● The total population is more than 160,000
● The Channel Islands have a low level of crime, thought to be about half the rate of England’s annual average of 64 crimes per 1,000 people
● The Channel Islands have the warmest climate in the UK. From May to the end of September, the temperature is about 21C
What you can buy for . . .
£500,000: A two-bedroom flat on the open market in St Peter Port, Guernsey
£1m: A five-bedroom Victorian house on the open market in St Peter Port
£5m: An eight-bed home for “entitled” or “licensed” residents in Trinity, Jersey
Tax is always an important question when considering real estate investing-the ownership and sale of property. The Cayman Islands have many desirable facets with respect to taxes that make investment in Cayman Islands real estate an intelligent move.
The principal benefit that Cayman has over the rest of the world is that there are no annual property taxes. In the Cayman Islands there are no council/state or federal taxes related to property as in the UK, U.S. and Canada. where there are monthly or annual fees related to the ownership of real estate. As with the property taxation structure in most other countries, properties are also re-assessed periodically, often resulting in increases in annual real estate tax. These increases are of course out of the control of the property owner and makes things difficult from a budgeting perspective.
Property re-assessment does not happen in Cayman, so the advantage is that an owner can hold on to a property for an indefinite amount of time without any tax related costs. This is especially so in the case of land, there is absolutely no holding costs associated, tax or otherwise.
Stamp duty is the only form of Government tax directly related to property, due on the transfer of property from vendor to purchaser. The purchaser is liable for this fee, which is currently set at 7.5% of the market value of the property and does not include chattels i.e. furniture or personal effects.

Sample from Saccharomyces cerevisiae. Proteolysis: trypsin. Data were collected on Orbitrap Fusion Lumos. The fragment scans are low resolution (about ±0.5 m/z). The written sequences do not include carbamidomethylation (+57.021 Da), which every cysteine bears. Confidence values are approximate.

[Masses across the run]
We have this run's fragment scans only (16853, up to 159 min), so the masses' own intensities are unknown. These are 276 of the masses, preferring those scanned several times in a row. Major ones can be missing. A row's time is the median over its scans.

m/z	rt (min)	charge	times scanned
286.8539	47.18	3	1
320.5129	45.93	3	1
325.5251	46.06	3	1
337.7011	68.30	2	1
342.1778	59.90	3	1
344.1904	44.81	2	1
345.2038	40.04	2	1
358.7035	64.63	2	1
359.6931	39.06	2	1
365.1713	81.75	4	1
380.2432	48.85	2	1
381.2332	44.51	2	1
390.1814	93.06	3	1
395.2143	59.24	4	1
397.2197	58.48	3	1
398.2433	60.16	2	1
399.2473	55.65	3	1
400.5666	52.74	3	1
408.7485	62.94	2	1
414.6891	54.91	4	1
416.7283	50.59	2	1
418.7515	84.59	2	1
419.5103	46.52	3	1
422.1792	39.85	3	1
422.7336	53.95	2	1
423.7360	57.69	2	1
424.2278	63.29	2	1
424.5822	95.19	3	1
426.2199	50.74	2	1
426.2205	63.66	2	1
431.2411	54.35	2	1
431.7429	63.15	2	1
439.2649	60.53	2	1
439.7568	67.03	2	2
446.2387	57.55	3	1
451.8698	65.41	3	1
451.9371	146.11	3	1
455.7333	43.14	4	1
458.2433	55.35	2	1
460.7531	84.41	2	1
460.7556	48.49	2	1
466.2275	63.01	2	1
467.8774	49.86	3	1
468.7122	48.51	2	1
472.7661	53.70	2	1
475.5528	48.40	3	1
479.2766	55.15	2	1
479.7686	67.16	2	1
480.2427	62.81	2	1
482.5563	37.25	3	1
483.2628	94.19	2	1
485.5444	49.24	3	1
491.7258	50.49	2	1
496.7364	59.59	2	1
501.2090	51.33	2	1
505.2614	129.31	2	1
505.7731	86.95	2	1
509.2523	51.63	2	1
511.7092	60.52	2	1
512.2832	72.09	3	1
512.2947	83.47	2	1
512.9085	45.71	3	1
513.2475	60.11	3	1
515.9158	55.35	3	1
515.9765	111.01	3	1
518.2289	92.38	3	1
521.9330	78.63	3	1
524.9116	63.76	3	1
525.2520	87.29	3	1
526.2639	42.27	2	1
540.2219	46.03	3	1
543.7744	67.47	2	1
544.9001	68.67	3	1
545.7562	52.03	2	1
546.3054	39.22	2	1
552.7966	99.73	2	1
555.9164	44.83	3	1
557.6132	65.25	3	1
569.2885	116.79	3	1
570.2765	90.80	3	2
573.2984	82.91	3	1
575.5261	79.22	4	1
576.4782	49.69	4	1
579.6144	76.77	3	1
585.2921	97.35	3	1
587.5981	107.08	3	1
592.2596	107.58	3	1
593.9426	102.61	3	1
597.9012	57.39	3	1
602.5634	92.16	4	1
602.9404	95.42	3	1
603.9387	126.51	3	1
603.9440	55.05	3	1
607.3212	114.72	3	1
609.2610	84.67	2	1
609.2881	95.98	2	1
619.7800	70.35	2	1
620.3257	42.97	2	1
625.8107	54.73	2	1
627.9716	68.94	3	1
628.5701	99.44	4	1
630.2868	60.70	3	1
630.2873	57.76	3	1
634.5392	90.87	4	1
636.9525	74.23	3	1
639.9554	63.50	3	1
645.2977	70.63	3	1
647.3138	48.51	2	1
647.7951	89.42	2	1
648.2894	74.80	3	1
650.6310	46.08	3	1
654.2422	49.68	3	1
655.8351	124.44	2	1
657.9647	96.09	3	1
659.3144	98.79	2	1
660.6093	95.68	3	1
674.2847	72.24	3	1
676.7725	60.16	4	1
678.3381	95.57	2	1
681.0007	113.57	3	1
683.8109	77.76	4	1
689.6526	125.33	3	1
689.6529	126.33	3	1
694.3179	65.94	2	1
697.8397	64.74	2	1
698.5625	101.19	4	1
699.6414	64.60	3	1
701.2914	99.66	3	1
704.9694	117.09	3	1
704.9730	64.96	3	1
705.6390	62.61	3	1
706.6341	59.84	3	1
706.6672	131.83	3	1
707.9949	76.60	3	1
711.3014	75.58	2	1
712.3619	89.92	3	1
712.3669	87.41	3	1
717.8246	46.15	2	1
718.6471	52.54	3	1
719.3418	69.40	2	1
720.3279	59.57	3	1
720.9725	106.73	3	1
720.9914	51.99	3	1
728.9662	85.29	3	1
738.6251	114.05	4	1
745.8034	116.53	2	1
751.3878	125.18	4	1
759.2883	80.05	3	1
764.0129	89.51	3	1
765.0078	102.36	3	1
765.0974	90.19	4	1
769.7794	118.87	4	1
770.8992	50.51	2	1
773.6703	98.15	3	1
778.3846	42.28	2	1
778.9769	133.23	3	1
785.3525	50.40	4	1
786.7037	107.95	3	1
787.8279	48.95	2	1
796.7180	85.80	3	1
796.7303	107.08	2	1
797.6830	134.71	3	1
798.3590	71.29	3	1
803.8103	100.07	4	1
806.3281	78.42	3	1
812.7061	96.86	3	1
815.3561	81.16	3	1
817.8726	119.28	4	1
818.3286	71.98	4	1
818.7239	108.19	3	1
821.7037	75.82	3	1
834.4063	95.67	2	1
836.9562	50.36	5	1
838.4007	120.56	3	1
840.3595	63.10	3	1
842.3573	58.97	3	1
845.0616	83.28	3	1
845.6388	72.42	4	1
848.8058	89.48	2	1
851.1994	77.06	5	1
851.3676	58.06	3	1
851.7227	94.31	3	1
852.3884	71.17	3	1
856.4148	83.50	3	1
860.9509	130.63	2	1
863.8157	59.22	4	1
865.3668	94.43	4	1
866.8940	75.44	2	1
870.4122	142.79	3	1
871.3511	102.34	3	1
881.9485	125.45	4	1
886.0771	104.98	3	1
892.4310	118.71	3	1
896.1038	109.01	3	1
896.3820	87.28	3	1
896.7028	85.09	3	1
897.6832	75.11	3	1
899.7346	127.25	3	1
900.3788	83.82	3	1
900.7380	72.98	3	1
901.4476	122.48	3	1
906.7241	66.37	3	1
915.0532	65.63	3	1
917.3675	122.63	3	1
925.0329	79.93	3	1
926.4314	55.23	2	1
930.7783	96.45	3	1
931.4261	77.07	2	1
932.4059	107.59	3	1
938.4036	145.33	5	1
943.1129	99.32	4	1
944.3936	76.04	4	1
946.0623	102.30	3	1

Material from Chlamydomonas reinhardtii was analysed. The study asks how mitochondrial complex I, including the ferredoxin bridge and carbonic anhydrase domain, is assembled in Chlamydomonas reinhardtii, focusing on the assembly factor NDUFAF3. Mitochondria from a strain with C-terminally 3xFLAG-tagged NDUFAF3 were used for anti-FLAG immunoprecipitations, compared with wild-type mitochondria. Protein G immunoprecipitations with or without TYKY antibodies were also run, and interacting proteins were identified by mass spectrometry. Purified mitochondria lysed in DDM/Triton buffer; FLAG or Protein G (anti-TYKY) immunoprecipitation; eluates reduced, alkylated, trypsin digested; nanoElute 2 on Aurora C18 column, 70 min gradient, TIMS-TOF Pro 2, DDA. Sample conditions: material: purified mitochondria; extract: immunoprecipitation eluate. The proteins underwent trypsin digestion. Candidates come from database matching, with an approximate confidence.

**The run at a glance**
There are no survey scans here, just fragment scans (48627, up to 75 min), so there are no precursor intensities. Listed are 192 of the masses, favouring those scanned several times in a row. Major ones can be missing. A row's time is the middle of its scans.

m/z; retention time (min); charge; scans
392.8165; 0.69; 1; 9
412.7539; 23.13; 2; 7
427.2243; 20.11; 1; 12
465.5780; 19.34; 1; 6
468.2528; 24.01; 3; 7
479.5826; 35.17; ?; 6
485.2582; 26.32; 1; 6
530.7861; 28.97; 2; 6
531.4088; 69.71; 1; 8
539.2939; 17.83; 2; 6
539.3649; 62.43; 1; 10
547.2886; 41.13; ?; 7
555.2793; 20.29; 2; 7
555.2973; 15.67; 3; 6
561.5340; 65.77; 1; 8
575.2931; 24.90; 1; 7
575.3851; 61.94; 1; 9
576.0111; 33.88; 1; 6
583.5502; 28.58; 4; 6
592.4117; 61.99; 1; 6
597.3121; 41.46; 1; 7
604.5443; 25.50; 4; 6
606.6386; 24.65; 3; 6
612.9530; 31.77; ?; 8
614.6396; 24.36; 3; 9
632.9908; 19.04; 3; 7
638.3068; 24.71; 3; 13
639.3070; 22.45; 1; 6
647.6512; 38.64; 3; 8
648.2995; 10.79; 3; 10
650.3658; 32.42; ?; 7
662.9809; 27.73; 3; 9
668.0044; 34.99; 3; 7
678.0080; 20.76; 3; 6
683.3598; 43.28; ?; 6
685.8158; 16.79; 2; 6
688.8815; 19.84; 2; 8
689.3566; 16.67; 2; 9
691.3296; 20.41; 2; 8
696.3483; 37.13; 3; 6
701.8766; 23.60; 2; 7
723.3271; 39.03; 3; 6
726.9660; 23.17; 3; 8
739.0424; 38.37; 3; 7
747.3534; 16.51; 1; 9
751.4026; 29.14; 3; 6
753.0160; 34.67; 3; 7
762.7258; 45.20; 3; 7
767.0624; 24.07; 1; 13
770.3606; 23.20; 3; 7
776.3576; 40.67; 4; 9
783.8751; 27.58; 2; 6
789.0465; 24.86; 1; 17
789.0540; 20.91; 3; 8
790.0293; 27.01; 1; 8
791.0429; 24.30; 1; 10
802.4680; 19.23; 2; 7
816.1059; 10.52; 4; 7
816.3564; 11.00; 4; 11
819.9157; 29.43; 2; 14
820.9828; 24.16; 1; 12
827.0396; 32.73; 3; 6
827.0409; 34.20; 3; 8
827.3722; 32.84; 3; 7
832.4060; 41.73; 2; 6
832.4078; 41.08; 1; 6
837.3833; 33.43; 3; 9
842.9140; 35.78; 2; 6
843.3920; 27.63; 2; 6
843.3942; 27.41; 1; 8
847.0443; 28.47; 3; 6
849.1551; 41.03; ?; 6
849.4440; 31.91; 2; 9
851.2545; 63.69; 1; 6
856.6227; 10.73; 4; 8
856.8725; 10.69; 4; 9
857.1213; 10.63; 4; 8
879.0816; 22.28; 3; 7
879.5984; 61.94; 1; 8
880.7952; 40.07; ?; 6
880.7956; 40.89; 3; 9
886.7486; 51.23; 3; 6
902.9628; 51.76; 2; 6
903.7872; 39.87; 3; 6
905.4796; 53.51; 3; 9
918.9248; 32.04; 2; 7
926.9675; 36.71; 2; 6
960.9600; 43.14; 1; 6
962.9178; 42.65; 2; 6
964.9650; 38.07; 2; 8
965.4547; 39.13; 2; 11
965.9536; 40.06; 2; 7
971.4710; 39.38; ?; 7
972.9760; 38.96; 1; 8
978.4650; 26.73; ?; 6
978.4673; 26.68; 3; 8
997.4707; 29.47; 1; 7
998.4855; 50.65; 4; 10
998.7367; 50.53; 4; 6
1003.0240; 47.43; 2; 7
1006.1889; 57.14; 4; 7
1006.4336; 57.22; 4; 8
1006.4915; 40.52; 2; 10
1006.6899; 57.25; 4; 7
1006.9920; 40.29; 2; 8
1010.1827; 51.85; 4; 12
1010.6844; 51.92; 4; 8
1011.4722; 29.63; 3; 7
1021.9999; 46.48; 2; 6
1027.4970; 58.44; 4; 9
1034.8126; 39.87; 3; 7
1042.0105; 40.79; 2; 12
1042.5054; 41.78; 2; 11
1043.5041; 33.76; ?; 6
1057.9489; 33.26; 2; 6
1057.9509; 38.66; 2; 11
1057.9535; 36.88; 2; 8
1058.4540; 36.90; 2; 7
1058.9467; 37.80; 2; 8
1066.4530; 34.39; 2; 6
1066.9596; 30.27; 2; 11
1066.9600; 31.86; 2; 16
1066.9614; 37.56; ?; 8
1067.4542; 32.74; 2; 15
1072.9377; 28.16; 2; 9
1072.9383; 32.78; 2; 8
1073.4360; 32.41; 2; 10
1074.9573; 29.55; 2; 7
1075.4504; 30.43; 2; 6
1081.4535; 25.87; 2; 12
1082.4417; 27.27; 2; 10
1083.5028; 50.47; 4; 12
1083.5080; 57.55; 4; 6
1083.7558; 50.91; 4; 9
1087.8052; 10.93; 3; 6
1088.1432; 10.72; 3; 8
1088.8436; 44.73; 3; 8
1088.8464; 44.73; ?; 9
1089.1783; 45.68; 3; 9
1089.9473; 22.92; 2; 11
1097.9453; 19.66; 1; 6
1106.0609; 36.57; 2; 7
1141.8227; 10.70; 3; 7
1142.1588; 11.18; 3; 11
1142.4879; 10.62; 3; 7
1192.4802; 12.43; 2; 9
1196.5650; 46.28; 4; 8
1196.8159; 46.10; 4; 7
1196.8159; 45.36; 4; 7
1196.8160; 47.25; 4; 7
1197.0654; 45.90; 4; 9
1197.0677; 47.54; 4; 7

A sizeable sum such as this may seem steep to pay upfront, but spread over the time of ownership it becomes less and less of an impact associated with the purchase. This percentage fee is not unusual as most countries have a transfer fee that the purchaser is liable for and in some countries the fee is as high as in the Cayman Islands.
On the sale of the property an owner also has no tax obligations from Cayman’s perspective as the purchaser pays the stamp duty. When selling a property, there is also no capital gains tax, as there is in many other countries. So any capital gained through the ownership of the property is all for the owners to have, yet another reason buying property in Cayman is so attractive.
Another lesser known advantage is the absence of any death/inheritance tax for the transfer or gift of property through love and affection. For this there is a small, less than US$200 cost to transfer the property through love and affection to a close family member, yet another plus to owning property in Cayman and an effective estate planning tool.
These tax differences between Cayman and other jurisdictions in relation to real estate investment, along with a strong Cayman property market with historical stability due to multiple factors such as location, low crime rate, stable government, excellent infrastructure, professional services, a strong financial industry and tourism industry, make owning Cayman Islands real estate a wise investment.